Teens & Sex: A Book Review
This summer I read a great book that I want to share with you. The book is "The Real Truth About Teens & Sex," published in 2005, and written by Sabrina Weill. I loved this book and believe all parents with teenaged children should read it! Ms. Weill had my complete attention when she started out by saying that “teens nationwide are suffering from a lack of honest communication from their parents and other pivotal adults around them…” She later says that it is dangerous to rely on schools to provide sex education and that parents have to be the primary sexuality educators of their children. She is confident that despite the horrified looks on their faces when we bring it up, teens want to talk about sexuality with adults they trust – and that they want adults to know what is going on. Teens are vulnerable emotionally and physically and susceptible to regret as their feelings emerge after sex. We can help them avoid those situations in which “sex just happens” and the consequences that follow, including pregnancy and sexually transmitted infections.
Far from inducing fear, Ms. Weill constantly reassures parents that research shows talking to kids about sexuality does not make them have sex earlier and that there are positive trends reported by the Centers for Disease Control and Prevention (CDC) suggesting youth are having less intercourse as well as using more contraception, and that there was 30% less teen pregnancy between 1994 and 2004. She is matter of fact about the risks of the Internet, early sex, pregnancy, sexually transmitted infections, but never lets parents off the hook. The more parents know, the better equipped they will be to help their teens avoid “sexual risks" associated with teen relationships.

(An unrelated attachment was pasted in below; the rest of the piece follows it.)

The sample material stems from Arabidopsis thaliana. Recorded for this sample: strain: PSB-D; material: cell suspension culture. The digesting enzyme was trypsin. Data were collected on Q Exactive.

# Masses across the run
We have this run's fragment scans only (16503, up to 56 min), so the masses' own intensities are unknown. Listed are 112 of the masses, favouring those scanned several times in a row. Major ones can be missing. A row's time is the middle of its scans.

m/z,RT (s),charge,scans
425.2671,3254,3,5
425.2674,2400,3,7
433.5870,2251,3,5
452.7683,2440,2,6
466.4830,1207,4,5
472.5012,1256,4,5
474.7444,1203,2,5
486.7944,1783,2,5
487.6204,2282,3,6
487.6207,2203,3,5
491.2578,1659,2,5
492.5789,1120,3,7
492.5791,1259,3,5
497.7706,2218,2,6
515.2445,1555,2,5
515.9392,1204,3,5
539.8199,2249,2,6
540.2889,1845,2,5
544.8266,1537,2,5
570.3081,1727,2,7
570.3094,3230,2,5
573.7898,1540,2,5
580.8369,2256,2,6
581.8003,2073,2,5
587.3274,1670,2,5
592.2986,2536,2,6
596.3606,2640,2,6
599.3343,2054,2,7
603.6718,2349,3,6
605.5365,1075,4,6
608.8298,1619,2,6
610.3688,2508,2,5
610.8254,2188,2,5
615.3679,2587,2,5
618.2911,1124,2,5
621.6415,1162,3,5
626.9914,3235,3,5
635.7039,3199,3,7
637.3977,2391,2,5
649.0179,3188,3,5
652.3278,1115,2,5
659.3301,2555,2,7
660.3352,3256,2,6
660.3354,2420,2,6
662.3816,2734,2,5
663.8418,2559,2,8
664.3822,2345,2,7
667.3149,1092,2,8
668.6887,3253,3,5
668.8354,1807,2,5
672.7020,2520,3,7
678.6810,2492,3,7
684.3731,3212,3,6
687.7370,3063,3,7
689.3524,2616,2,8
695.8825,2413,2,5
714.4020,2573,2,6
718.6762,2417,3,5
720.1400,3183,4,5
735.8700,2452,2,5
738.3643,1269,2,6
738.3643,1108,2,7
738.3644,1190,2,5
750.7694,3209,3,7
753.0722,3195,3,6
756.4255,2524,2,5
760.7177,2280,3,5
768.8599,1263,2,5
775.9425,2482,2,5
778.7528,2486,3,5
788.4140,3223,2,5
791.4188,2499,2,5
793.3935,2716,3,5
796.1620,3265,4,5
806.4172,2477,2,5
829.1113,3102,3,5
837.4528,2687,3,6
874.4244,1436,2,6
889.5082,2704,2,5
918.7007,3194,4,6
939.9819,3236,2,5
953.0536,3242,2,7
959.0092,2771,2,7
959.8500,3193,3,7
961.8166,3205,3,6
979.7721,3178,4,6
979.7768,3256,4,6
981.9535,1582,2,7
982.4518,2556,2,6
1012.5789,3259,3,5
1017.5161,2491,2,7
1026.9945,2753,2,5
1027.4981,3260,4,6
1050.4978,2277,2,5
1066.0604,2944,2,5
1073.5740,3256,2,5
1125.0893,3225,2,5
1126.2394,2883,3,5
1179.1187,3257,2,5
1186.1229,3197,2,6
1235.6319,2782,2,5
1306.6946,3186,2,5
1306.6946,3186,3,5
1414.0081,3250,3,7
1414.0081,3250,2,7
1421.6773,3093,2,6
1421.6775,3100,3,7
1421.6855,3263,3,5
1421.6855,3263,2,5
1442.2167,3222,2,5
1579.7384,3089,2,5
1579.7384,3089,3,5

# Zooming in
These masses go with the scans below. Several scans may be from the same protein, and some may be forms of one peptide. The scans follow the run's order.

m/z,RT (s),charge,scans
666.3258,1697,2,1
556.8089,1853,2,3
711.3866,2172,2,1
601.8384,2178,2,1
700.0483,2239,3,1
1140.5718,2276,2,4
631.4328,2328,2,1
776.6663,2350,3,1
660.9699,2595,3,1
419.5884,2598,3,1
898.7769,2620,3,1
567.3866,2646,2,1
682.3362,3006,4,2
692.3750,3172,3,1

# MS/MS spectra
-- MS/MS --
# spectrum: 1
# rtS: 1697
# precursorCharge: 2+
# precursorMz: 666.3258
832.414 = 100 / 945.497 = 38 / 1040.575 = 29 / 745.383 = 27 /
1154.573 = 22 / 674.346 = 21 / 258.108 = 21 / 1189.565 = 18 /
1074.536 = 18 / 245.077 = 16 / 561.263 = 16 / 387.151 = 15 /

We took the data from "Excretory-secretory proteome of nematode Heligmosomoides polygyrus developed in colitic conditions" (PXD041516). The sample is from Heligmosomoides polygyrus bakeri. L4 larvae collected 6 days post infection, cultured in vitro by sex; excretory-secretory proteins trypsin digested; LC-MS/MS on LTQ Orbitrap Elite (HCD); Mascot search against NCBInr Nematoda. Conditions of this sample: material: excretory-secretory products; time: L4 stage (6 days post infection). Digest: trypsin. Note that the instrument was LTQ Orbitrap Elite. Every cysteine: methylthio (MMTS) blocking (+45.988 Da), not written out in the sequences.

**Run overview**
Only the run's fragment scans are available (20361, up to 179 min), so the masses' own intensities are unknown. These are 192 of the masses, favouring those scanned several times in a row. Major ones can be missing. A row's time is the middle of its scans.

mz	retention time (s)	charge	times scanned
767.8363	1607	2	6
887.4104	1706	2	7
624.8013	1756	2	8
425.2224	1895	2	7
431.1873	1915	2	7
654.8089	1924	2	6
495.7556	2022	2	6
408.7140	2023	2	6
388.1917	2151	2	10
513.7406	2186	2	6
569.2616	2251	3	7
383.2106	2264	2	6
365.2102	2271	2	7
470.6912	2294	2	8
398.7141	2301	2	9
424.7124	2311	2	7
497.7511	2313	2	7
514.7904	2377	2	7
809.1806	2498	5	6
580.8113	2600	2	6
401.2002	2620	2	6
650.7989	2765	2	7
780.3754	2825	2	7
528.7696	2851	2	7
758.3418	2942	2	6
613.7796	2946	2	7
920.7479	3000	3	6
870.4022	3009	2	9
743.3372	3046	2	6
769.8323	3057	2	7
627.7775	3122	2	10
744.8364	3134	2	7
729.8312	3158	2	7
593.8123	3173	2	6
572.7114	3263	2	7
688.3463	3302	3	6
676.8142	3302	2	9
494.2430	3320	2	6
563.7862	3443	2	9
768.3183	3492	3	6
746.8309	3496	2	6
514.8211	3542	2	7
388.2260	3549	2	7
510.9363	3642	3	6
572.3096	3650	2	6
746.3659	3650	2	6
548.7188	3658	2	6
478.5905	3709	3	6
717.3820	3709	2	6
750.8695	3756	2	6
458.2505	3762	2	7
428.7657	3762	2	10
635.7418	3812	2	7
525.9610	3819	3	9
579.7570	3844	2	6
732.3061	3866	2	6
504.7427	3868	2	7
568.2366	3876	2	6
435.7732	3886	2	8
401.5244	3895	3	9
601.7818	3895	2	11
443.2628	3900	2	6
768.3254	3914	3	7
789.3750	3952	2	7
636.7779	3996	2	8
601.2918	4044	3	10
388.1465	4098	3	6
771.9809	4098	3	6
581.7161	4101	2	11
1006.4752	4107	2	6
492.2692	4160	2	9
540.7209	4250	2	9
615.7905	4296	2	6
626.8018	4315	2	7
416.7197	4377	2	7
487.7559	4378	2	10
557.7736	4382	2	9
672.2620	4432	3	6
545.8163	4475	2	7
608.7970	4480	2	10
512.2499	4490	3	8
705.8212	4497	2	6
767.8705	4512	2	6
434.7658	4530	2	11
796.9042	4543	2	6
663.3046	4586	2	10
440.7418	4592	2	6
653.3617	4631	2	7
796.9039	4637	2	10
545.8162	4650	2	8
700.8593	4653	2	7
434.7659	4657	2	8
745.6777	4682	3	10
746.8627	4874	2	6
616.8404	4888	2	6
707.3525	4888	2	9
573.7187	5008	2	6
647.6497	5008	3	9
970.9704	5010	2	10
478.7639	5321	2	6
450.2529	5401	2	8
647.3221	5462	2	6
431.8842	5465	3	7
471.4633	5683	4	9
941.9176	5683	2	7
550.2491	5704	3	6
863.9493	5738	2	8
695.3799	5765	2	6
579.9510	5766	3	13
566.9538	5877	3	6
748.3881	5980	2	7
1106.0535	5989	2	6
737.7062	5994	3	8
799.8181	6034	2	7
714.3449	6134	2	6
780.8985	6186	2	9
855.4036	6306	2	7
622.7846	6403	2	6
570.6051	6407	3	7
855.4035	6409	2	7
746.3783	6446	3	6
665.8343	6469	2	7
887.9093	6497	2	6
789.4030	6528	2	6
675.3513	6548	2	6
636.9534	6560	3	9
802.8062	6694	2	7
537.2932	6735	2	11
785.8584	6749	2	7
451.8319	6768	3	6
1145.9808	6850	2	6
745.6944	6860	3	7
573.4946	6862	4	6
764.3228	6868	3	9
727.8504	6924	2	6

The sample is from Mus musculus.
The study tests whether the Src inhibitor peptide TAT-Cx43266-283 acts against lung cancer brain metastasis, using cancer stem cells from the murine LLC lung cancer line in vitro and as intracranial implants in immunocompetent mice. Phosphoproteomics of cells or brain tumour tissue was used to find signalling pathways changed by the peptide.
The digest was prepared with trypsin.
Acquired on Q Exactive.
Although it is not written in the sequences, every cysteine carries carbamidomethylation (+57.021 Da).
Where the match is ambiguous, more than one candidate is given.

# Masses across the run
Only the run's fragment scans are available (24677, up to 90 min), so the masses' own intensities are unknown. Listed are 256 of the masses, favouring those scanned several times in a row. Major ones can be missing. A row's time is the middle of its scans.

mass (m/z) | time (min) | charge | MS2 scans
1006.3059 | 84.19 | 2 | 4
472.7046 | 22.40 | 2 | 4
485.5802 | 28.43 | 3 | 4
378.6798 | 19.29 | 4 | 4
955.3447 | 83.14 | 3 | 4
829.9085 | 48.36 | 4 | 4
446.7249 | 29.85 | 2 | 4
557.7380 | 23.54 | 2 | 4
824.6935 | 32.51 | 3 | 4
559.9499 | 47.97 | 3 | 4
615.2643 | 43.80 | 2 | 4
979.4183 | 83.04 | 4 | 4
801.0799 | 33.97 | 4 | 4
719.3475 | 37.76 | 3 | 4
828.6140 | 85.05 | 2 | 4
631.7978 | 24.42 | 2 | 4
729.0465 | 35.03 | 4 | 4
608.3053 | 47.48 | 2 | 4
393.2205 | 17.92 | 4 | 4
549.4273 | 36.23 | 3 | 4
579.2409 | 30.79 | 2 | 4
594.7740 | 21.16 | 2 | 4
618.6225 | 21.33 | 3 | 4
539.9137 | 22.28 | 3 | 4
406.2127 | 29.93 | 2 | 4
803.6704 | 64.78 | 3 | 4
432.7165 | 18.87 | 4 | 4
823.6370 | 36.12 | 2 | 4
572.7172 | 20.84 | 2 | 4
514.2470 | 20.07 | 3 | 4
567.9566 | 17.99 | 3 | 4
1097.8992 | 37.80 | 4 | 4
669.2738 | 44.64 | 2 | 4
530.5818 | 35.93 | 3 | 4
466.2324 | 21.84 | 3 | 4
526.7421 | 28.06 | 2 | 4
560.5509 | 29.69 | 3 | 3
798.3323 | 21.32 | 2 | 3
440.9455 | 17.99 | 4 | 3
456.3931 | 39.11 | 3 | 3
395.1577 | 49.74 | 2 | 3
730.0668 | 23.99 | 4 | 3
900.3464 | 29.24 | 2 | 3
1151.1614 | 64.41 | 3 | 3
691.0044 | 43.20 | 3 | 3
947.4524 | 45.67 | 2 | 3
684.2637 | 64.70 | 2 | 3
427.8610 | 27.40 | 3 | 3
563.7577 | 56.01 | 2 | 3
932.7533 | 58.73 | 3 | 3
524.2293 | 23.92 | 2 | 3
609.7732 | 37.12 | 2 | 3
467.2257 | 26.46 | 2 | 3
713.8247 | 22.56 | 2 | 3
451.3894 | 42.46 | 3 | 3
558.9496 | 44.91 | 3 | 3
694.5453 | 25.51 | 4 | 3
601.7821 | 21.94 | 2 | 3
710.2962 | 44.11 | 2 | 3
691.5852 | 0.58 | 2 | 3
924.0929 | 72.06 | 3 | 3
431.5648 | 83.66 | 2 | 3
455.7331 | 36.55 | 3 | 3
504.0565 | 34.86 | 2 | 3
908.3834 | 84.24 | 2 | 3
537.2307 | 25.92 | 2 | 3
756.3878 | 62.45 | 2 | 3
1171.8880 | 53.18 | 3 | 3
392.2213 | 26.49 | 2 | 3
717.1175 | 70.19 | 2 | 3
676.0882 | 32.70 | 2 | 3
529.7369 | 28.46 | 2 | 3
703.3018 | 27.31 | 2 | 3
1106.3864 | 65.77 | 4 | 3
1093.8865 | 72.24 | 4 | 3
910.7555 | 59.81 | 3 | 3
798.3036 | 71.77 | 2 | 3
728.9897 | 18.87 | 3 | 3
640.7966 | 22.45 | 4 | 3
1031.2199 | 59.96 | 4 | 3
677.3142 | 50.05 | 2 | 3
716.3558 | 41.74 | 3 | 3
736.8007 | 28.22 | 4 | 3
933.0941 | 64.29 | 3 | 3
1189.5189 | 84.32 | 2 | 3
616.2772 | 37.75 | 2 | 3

Ms. Weill reminds parents throughout this book that we [adults] have the power to have an enormous influence on the behavior of our teens and although I cannot endorse her statement that “teens should be pulling away from adults” I do agree that they need to take on more responsibility and that they still need our supervision and guidance. Teens need to know that 66% of teens and 81% of 12 – 14 year olds regret their first sexual experience and parents and teens need to know that teens have the knowledge and strength to “make good decisions.”
Parents being in denial will not help and it will undermine our relationships and make them superficial. I appreciate the fact that Ms. Weill respects youth and is very clear that sifting through their emails or reading a diary or blog is a major invasion of privacy and it will take a long time to rebuild the trust and credibility lost by the action. There is no substitute for putting the time into developing a strong and positive relationship with our child!
Parents need to be able to talk honestly with their children about sexual rights, pleasure, and risk. Teens need to know that it feels good to be excited, but that sexuality should be protected, consensual and planned with someone they love to feel great. For parents who do not think they can talk easily with their kids, Ms. Weill includes resources and wonderful examples throughout the book and there is even a discussion about developing a safety plan with your teen.
My favorite quote from this book is “good parenting is always inconvenient for the parent.”
Other resources about talking to kids about sensitive issues:
We're Talking Teen Health
Talking to Kids
Photo credit: oreilly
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